Gov. Phil Murphy today pledged to replace the current economic development incentive program with one that is smart and targeted, using the savings to invest in education, infrastructure and the things that make the economy grow for everyone.
Delivering the State of the State address after his first full year in office, Murphy also promoted his offshore wind program, called for enactment of a $15-an-hour minimum wage, and urged legalization of recreational marijuana. He also outlined plans for improving NJ TRANSIT.
But the focus upfront was on economic incentive programs. He noted that incentives were one of the first issues he addressed a year ago after being sworn into office. He ordered the comptroller study, released just last week, which severely criticized the programs for lack of oversight and effectiveness.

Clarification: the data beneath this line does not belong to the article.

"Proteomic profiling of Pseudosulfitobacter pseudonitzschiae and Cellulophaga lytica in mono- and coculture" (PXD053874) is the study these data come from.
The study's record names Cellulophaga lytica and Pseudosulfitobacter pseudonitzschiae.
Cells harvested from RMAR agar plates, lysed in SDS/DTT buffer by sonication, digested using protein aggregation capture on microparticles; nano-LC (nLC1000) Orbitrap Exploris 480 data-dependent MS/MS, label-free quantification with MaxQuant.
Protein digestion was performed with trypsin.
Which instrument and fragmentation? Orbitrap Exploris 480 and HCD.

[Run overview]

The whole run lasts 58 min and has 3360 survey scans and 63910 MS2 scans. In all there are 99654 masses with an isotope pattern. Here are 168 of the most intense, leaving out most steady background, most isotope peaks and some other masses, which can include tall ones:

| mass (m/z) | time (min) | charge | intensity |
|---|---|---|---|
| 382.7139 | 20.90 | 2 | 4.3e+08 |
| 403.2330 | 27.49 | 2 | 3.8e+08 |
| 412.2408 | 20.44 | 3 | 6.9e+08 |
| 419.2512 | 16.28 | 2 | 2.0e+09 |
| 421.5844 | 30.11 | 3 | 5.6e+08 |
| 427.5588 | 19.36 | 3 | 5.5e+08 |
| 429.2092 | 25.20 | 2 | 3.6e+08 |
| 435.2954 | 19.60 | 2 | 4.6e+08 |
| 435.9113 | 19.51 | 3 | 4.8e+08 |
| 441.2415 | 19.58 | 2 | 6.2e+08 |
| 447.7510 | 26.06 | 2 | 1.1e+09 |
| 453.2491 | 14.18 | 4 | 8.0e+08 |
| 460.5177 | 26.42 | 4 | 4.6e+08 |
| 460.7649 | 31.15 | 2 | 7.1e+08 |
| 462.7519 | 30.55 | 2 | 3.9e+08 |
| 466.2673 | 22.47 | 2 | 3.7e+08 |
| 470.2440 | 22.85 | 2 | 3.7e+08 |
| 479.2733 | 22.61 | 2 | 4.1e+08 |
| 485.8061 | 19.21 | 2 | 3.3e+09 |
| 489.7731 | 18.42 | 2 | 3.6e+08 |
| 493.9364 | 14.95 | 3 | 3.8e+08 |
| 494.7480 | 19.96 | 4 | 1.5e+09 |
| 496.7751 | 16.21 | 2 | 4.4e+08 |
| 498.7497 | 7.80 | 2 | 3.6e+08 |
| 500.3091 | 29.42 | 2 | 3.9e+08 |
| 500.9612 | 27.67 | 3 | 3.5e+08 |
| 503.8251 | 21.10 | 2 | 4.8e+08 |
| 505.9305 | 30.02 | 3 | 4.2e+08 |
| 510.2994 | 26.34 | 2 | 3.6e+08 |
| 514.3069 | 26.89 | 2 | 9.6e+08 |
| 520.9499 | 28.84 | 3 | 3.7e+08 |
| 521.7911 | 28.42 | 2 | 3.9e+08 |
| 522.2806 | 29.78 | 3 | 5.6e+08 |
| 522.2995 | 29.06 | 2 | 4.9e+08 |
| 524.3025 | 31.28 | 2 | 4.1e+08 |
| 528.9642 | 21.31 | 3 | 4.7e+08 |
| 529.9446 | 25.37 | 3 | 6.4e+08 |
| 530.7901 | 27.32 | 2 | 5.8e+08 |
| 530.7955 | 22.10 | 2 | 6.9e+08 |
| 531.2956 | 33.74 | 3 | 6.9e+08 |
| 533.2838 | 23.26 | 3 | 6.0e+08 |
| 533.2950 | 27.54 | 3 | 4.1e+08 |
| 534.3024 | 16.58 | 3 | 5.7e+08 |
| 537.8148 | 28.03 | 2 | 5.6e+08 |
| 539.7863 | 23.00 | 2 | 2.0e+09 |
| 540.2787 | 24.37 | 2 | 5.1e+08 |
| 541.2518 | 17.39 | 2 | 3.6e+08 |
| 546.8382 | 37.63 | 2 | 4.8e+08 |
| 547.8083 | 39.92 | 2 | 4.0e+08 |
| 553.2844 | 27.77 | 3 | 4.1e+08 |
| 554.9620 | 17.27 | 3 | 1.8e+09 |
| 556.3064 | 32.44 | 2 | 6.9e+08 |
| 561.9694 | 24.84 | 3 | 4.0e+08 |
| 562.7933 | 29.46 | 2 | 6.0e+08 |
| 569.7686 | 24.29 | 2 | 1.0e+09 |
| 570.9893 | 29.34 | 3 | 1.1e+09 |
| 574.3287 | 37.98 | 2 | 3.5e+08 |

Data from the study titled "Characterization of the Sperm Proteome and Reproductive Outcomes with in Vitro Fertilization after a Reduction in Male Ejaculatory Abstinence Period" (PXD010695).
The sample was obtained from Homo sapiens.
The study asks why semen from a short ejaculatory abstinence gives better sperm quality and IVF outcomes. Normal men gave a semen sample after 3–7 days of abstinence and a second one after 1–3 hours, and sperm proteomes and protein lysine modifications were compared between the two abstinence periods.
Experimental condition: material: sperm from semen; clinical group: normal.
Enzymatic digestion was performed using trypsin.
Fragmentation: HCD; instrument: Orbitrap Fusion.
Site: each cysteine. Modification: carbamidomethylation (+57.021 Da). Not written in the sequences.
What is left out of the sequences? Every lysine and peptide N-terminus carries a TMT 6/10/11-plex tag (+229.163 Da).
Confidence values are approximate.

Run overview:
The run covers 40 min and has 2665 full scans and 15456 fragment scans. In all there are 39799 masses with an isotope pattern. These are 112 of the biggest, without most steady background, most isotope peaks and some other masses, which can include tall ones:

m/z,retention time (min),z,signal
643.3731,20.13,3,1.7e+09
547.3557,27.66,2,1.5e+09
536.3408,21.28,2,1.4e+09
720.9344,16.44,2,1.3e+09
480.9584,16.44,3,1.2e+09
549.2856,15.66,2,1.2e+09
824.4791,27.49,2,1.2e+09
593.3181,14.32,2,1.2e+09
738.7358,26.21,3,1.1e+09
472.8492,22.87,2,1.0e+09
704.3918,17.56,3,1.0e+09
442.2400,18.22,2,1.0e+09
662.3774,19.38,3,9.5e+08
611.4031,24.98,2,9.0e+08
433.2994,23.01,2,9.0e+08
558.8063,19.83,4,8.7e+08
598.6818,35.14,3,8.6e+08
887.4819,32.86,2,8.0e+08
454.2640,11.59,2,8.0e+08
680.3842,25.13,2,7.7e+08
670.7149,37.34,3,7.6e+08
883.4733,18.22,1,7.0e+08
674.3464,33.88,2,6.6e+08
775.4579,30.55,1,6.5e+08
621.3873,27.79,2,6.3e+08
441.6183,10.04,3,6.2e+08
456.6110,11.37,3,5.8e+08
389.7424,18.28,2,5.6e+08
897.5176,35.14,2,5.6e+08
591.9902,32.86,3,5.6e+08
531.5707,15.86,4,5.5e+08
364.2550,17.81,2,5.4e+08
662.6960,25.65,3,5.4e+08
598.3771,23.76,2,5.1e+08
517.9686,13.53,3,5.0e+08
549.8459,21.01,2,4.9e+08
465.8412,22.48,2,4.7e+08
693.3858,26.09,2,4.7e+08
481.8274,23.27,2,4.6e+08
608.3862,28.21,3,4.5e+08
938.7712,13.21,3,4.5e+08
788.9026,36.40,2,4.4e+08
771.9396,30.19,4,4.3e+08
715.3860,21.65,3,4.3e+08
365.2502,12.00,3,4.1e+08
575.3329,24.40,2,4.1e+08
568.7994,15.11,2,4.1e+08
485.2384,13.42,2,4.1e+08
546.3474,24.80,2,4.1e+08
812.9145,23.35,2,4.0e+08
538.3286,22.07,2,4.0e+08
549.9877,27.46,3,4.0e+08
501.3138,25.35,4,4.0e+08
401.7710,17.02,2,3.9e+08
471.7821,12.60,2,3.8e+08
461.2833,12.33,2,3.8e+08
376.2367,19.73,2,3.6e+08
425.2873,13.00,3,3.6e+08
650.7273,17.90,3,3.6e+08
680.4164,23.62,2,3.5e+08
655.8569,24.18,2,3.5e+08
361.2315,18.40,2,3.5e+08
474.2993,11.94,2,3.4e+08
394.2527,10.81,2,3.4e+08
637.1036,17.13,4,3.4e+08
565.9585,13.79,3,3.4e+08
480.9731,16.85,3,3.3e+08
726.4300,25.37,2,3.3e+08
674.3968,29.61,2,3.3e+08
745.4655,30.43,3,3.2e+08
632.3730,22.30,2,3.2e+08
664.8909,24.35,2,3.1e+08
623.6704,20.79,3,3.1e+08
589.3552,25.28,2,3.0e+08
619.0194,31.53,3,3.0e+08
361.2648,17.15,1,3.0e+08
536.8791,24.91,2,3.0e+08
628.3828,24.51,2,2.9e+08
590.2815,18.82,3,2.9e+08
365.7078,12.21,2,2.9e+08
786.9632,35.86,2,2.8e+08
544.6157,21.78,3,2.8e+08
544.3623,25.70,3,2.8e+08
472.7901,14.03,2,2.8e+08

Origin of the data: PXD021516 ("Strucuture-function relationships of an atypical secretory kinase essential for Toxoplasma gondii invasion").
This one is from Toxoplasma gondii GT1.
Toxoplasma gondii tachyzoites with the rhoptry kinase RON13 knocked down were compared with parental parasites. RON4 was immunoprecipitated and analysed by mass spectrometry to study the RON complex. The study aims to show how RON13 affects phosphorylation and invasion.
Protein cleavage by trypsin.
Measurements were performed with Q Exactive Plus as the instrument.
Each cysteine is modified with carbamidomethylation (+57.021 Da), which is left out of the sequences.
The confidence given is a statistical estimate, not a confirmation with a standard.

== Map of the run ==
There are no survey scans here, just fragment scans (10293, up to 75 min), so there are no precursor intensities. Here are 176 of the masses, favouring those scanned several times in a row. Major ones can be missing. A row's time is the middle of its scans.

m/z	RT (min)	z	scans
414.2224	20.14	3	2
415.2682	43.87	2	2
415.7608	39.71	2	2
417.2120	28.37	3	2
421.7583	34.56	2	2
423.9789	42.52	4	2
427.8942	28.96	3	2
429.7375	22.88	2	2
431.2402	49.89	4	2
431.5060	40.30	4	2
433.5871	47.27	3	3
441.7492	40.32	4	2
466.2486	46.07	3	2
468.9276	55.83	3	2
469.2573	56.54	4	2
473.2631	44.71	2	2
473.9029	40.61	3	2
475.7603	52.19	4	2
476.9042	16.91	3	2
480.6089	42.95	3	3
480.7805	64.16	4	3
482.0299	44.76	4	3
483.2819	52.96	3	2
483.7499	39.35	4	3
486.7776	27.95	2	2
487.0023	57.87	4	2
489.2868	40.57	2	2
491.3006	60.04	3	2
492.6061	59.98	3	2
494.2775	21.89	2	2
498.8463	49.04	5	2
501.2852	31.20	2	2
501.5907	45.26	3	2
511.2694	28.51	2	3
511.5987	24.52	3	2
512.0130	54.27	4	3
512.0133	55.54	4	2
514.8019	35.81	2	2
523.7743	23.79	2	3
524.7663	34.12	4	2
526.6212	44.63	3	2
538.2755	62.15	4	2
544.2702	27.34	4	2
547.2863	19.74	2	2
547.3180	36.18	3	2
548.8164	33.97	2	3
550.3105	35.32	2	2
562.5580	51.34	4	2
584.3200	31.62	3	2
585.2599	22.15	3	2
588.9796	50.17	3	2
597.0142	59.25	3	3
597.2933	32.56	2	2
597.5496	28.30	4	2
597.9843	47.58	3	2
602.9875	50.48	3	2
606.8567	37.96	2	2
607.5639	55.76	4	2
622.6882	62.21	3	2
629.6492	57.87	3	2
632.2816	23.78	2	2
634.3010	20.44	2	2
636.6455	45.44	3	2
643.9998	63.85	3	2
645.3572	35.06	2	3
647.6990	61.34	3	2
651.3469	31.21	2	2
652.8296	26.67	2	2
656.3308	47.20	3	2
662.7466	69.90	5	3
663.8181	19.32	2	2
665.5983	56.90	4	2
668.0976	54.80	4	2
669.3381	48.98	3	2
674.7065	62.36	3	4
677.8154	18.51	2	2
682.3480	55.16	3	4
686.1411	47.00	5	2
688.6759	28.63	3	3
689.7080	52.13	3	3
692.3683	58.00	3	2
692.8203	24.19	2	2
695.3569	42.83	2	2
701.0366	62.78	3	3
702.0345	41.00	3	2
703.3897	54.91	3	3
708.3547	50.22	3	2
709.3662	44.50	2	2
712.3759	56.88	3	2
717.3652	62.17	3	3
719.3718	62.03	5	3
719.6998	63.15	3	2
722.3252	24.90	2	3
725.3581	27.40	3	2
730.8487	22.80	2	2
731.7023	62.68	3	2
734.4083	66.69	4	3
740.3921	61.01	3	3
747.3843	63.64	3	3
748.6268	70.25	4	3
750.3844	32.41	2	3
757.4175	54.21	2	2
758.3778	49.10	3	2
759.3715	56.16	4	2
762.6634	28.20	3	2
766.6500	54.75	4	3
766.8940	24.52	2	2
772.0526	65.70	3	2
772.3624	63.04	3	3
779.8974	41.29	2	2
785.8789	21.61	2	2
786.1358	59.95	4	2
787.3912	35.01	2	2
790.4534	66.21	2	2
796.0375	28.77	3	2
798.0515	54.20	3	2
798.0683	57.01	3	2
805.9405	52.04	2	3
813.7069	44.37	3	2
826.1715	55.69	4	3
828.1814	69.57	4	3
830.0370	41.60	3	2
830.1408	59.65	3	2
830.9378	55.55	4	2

“This is about wasted money, phantom jobs, squandered opportunities, and misplaced priorities,” he said. “This is about a failed status quo and a broken system.”
In response, NJBIA President and CEO Michele Siekerka said while incentive programs should be transparent and appropriately monitored, New Jersey’s problems run much deeper.
“New Jersey is in a fiscal crisis and needs structural reform, first and foremost. It is critical that we focus on controlling state spending, instead of increasing costs on our job creators,” Siekerka said. “Unsustainable spending hampers the state’s ability to make investments in infrastructure, higher education and economic development – all of which are essential to attracting and retaining businesses.”
See NJBIA’s full statement here.
On the $15-an-hour minimum wage, Murphy said he has made great progress in negotiations with Senate President Stephen Sweeney and Assembly Speaker Craig Coughlin and that “we will get this done” in 2019. No new details were offered, only that he wanted “a clear and responsible path to $15 an hour.”